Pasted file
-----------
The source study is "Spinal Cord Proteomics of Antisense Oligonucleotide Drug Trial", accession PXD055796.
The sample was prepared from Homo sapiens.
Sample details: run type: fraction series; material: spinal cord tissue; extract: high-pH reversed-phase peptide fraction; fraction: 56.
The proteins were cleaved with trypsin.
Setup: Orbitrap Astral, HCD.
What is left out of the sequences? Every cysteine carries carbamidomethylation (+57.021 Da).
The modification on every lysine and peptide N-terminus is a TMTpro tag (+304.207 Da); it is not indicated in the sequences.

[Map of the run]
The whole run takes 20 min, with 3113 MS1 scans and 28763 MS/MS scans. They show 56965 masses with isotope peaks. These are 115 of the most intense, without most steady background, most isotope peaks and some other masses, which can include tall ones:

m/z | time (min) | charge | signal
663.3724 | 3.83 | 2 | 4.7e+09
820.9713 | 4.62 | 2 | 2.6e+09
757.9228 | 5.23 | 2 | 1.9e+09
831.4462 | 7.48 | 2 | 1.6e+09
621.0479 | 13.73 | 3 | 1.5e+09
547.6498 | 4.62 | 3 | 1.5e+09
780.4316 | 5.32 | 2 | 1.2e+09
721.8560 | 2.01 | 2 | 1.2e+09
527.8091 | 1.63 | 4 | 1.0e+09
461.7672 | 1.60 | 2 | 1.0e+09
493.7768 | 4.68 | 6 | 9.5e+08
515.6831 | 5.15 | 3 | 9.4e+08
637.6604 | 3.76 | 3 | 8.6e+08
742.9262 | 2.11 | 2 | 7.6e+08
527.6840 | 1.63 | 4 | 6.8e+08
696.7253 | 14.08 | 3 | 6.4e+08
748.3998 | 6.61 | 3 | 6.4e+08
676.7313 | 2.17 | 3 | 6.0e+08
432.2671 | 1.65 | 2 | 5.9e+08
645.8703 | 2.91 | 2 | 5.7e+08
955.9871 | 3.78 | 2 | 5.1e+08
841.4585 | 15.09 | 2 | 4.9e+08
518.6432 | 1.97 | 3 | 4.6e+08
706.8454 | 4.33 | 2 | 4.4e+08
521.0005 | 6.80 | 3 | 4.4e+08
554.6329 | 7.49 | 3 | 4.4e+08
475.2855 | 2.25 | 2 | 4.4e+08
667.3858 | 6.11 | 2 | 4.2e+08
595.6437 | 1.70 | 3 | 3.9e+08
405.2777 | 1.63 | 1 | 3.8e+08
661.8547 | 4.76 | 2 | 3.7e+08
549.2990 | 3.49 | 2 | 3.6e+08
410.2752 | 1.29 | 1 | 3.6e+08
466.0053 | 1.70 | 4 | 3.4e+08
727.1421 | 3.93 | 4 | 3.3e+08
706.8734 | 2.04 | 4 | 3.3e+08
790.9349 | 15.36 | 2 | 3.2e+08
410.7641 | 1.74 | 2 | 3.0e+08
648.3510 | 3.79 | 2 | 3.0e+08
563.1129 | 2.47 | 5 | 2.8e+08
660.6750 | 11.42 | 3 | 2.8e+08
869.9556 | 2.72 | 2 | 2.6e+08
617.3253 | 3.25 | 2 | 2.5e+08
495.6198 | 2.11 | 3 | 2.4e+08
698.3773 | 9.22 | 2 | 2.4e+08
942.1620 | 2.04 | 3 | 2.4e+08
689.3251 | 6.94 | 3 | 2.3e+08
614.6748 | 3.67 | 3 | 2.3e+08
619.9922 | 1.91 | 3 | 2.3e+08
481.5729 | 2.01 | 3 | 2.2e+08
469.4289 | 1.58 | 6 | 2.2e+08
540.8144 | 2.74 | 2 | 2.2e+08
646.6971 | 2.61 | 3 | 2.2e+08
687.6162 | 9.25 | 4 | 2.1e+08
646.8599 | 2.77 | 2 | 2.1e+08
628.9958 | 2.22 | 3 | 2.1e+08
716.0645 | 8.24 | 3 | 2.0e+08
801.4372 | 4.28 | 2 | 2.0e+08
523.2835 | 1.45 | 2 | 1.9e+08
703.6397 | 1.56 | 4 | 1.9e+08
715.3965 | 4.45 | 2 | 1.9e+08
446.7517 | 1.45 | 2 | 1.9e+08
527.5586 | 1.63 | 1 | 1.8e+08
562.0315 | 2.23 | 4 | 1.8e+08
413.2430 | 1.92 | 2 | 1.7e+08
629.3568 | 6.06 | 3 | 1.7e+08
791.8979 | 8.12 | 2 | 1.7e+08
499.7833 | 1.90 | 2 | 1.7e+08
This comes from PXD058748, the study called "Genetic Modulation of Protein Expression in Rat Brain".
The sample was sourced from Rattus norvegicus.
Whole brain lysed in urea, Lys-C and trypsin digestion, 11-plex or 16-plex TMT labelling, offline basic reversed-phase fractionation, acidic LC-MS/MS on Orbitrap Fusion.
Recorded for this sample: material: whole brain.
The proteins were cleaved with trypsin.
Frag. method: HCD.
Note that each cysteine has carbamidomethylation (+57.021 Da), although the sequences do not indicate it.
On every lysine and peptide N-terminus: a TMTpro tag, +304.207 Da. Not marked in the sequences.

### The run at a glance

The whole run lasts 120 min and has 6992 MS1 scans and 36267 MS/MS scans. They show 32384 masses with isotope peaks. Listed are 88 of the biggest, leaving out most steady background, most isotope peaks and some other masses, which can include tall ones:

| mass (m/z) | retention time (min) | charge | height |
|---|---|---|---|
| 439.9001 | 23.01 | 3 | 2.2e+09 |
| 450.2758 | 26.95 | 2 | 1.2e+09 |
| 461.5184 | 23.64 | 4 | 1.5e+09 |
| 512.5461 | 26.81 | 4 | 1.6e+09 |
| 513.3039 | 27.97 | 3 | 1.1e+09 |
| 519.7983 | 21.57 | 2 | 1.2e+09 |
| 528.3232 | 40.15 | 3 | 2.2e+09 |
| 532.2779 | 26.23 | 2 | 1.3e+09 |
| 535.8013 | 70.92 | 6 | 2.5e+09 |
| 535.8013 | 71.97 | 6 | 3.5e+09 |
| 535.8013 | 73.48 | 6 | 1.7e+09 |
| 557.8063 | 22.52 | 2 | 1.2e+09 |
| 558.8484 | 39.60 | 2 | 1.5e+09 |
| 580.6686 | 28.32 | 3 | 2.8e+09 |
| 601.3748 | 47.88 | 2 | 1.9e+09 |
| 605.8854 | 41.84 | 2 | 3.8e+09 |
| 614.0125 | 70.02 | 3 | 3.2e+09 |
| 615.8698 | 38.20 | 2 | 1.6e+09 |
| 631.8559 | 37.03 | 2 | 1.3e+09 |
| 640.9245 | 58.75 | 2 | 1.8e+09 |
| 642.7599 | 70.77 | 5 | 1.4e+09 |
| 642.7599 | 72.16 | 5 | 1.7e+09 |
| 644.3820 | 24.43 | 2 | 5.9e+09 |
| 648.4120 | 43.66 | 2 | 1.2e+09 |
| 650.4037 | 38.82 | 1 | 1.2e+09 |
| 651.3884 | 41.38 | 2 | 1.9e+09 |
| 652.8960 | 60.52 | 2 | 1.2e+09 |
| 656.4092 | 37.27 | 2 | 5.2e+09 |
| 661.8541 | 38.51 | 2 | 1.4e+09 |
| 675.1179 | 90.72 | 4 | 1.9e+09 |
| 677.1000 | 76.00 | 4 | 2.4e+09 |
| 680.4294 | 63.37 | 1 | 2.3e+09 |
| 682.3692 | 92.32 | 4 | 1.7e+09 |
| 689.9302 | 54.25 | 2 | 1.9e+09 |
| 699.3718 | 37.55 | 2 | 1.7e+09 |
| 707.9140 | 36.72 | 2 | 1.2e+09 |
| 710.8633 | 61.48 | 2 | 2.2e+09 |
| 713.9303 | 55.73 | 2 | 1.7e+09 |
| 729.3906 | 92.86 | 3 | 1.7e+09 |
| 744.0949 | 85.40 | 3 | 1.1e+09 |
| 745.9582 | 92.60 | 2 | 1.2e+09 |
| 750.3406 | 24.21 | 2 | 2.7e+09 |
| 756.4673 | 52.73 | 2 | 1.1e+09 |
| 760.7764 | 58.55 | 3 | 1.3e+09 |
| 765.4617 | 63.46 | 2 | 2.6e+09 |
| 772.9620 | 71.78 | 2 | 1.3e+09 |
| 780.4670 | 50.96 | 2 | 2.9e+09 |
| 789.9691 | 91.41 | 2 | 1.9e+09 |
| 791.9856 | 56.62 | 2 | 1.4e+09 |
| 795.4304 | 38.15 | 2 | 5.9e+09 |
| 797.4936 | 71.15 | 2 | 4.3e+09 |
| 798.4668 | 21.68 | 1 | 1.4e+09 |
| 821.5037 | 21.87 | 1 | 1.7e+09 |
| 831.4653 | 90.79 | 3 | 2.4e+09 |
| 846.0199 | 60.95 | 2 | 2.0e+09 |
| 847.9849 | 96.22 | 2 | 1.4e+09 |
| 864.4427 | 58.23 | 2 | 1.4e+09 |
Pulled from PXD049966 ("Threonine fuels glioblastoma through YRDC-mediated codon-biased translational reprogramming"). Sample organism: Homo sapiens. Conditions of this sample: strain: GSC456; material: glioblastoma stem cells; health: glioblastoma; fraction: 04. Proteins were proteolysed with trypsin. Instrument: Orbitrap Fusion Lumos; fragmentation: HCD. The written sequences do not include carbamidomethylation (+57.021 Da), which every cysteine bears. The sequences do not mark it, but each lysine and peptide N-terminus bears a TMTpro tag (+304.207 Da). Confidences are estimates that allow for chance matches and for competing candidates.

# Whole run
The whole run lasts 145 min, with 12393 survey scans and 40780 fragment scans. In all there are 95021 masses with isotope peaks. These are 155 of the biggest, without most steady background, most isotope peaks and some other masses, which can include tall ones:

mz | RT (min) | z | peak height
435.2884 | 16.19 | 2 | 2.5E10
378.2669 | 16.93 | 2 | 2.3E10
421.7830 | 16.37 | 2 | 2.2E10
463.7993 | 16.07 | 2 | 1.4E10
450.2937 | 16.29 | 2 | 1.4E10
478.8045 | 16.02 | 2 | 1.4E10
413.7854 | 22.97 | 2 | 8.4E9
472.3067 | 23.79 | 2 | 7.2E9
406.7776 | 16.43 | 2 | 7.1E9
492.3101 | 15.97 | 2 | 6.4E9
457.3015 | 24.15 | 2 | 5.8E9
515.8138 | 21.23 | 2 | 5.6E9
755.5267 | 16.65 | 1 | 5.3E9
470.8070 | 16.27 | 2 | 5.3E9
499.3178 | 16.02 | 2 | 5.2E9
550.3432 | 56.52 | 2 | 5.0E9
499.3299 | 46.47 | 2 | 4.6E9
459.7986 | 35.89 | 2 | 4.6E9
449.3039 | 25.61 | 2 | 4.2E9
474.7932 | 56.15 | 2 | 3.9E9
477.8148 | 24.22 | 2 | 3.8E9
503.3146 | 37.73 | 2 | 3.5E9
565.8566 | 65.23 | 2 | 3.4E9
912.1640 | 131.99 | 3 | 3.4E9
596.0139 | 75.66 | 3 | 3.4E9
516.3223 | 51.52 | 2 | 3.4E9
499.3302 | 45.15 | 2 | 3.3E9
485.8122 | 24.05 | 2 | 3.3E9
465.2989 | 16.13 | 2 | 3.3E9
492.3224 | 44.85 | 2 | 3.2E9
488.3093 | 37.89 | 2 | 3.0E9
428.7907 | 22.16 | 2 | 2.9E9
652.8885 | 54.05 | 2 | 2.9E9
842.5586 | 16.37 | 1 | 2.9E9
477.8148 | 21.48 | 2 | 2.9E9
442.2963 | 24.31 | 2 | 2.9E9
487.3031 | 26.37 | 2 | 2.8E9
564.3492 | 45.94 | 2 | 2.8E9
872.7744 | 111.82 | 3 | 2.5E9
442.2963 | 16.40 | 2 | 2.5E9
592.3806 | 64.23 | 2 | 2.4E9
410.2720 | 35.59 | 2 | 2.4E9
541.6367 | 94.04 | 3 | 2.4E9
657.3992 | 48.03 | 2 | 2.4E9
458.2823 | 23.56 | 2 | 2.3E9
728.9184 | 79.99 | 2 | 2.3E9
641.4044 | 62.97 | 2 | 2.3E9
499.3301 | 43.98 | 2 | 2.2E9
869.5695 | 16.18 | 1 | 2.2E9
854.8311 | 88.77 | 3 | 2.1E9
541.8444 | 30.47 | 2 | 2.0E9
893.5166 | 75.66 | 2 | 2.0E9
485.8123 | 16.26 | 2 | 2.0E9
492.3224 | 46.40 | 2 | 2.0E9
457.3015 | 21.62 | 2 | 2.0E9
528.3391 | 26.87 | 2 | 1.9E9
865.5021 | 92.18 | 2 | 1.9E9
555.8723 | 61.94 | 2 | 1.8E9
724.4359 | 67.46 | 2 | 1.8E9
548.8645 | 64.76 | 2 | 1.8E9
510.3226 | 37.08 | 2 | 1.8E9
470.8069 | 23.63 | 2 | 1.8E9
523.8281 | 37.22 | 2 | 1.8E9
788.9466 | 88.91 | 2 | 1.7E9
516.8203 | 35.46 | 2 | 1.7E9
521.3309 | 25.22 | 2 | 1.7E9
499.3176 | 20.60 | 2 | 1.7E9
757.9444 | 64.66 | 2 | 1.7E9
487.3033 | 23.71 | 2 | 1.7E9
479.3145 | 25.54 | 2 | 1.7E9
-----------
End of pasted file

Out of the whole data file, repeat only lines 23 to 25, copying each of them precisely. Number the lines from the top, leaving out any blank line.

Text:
637.6604 | 3.76 | 3 | 8.6e+08
742.9262 | 2.11 | 2 | 7.6e+08
527.6840 | 1.63 | 4 | 6.8e+08